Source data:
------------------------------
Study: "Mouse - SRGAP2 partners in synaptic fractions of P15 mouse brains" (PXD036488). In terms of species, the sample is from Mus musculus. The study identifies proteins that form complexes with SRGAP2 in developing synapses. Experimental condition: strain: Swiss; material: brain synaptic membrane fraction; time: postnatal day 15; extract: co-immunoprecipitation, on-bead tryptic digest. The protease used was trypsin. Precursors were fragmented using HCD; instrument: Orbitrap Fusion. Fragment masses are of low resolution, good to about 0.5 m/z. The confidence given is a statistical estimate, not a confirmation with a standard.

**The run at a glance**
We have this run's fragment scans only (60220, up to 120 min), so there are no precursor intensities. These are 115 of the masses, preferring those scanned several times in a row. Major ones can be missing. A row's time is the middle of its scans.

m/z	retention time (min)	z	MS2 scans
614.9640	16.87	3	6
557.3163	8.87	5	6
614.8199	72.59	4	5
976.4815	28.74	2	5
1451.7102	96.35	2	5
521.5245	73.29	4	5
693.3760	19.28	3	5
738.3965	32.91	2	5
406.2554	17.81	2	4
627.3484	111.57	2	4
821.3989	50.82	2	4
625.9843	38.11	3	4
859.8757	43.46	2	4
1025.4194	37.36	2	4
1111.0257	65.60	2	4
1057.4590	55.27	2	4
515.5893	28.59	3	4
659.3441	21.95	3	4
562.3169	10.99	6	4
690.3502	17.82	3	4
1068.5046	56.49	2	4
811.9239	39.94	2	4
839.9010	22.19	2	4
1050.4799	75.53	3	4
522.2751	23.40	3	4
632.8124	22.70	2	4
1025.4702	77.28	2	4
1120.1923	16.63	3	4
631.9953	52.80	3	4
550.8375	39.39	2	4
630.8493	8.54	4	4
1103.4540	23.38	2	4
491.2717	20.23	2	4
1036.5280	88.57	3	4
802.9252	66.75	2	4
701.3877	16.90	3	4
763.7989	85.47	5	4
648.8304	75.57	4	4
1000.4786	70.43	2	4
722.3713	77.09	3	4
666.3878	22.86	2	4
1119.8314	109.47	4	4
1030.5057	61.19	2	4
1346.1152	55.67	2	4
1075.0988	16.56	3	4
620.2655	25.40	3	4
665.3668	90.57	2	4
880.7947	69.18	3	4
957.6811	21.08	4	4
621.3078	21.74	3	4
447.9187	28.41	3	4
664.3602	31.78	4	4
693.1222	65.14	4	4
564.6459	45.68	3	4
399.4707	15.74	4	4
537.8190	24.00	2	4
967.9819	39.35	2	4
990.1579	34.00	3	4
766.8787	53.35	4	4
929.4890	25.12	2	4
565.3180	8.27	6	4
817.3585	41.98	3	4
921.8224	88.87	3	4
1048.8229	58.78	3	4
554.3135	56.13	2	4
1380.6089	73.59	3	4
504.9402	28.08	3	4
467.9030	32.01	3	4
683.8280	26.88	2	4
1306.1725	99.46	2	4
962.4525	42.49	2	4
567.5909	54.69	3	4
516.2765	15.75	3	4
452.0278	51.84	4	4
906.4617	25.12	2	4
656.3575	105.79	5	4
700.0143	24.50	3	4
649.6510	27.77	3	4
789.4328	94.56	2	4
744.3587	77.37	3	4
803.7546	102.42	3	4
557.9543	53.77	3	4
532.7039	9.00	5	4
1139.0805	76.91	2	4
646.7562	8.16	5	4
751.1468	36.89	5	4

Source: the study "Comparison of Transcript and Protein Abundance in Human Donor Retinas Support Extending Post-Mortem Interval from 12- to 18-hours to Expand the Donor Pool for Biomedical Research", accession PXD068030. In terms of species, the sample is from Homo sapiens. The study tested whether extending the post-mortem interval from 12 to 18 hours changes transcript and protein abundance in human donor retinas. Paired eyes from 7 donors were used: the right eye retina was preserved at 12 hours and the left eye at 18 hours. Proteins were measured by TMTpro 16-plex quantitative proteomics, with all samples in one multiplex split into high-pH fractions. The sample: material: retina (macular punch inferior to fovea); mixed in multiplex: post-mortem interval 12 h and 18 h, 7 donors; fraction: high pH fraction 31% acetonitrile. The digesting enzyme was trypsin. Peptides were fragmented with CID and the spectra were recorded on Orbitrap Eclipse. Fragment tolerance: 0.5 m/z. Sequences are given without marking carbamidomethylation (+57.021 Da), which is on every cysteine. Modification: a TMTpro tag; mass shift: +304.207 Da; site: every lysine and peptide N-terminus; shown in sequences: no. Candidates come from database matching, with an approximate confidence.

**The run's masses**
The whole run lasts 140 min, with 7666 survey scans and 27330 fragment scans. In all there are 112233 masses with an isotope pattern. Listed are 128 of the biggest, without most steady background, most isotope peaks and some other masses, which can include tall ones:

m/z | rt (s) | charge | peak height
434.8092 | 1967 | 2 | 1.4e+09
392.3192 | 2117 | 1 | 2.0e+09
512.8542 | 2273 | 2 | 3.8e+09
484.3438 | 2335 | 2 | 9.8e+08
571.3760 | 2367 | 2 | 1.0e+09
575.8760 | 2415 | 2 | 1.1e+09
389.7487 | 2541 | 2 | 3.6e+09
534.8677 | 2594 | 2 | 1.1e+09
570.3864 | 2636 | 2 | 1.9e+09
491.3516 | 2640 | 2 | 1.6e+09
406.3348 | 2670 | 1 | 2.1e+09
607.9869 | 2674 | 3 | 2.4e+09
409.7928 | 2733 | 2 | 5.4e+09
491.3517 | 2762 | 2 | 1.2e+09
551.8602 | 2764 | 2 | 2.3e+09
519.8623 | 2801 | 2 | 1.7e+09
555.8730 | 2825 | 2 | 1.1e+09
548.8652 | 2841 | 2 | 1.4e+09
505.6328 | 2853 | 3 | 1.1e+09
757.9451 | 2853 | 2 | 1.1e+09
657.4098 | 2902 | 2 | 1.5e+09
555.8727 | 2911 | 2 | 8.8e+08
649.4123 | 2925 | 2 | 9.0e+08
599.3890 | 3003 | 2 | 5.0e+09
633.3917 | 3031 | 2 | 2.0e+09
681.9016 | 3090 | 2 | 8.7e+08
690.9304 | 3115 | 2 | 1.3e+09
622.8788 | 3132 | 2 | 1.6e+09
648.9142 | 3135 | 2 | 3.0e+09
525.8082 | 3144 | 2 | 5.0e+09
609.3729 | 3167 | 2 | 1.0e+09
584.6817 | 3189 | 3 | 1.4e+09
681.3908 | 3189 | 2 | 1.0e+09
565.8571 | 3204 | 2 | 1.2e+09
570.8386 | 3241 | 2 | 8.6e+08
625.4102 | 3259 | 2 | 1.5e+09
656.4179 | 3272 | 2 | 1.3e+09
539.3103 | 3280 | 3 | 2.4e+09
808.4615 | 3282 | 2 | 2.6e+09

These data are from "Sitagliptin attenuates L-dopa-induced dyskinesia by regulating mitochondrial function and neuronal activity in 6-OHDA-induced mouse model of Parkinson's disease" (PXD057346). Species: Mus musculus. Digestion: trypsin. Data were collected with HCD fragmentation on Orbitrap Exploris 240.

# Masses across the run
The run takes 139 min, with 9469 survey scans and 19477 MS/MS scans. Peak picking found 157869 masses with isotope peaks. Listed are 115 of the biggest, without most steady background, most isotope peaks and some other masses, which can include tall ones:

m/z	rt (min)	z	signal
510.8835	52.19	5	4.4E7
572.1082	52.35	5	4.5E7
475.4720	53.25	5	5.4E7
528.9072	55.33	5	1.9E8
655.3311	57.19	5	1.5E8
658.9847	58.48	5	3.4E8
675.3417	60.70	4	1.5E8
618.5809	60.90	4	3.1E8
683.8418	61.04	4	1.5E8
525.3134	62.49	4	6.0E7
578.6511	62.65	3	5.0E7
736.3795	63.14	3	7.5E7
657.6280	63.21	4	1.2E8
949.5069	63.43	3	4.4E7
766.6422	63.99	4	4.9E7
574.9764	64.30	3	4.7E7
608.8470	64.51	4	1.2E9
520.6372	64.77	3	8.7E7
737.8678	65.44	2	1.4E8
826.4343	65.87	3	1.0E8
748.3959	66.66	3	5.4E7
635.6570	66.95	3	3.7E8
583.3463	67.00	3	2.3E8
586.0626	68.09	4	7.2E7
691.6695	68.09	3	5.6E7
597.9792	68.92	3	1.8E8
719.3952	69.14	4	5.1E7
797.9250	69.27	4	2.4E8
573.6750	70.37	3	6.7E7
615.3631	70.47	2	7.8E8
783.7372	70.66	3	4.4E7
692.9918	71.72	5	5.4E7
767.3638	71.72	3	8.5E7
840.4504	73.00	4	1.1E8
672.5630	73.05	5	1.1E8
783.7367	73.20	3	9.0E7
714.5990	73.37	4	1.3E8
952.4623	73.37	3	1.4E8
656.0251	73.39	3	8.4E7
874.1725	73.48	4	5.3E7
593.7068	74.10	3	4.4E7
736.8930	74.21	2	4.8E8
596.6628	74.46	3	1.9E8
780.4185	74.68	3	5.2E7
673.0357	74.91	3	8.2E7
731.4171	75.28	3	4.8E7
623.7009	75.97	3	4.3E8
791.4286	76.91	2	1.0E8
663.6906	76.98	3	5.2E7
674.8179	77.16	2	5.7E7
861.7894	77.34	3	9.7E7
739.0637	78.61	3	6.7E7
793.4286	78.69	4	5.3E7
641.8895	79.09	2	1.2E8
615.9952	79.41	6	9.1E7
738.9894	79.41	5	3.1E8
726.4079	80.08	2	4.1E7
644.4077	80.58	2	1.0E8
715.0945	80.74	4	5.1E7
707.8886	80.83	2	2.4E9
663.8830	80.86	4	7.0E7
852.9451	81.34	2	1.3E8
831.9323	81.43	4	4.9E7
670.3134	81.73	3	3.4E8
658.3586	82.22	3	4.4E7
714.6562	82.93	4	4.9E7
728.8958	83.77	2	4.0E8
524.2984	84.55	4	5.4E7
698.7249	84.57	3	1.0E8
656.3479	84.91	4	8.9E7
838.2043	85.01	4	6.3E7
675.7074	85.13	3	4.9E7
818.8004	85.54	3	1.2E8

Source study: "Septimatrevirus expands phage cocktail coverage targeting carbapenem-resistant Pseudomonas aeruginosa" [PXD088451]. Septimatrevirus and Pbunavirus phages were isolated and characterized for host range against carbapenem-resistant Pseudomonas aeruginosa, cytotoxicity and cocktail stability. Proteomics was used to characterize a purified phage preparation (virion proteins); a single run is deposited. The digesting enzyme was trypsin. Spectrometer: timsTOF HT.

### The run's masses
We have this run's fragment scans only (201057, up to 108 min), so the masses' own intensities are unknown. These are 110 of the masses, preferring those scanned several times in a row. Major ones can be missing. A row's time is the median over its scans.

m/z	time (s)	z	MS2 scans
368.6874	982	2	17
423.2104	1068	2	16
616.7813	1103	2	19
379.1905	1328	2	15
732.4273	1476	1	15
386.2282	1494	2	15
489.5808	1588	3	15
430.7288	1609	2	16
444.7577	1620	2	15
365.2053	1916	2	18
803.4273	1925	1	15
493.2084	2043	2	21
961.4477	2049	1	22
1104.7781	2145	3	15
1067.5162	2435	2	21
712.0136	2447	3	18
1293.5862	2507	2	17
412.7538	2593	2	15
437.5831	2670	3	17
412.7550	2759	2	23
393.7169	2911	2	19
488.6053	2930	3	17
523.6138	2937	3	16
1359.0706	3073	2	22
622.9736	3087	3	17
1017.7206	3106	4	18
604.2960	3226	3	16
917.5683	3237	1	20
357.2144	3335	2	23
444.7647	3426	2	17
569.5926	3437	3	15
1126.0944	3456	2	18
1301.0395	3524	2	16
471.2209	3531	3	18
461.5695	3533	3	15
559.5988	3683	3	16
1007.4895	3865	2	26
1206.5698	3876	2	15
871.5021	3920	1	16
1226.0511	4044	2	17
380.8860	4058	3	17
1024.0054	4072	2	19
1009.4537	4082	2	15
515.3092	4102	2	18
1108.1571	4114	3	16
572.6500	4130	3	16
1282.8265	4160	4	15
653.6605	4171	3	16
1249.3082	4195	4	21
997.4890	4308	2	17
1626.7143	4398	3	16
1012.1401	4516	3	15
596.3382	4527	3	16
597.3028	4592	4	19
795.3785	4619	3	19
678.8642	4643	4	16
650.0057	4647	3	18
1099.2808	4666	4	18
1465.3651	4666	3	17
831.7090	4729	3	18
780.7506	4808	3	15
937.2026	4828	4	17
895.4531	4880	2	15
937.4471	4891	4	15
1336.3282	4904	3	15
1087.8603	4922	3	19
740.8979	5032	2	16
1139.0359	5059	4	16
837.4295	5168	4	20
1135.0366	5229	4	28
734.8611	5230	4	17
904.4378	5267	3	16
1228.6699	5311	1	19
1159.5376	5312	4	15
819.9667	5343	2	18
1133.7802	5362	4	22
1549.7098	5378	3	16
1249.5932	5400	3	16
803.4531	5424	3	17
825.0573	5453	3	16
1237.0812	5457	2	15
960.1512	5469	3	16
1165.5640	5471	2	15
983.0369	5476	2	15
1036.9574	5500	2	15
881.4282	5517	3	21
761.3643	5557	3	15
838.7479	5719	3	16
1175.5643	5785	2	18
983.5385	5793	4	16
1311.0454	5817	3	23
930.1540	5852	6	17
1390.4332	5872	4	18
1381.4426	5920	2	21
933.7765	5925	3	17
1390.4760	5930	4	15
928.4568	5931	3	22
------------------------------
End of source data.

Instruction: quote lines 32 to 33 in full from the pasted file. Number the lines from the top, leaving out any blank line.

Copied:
1120.1923	16.63	3	4
631.9953	52.80	3	4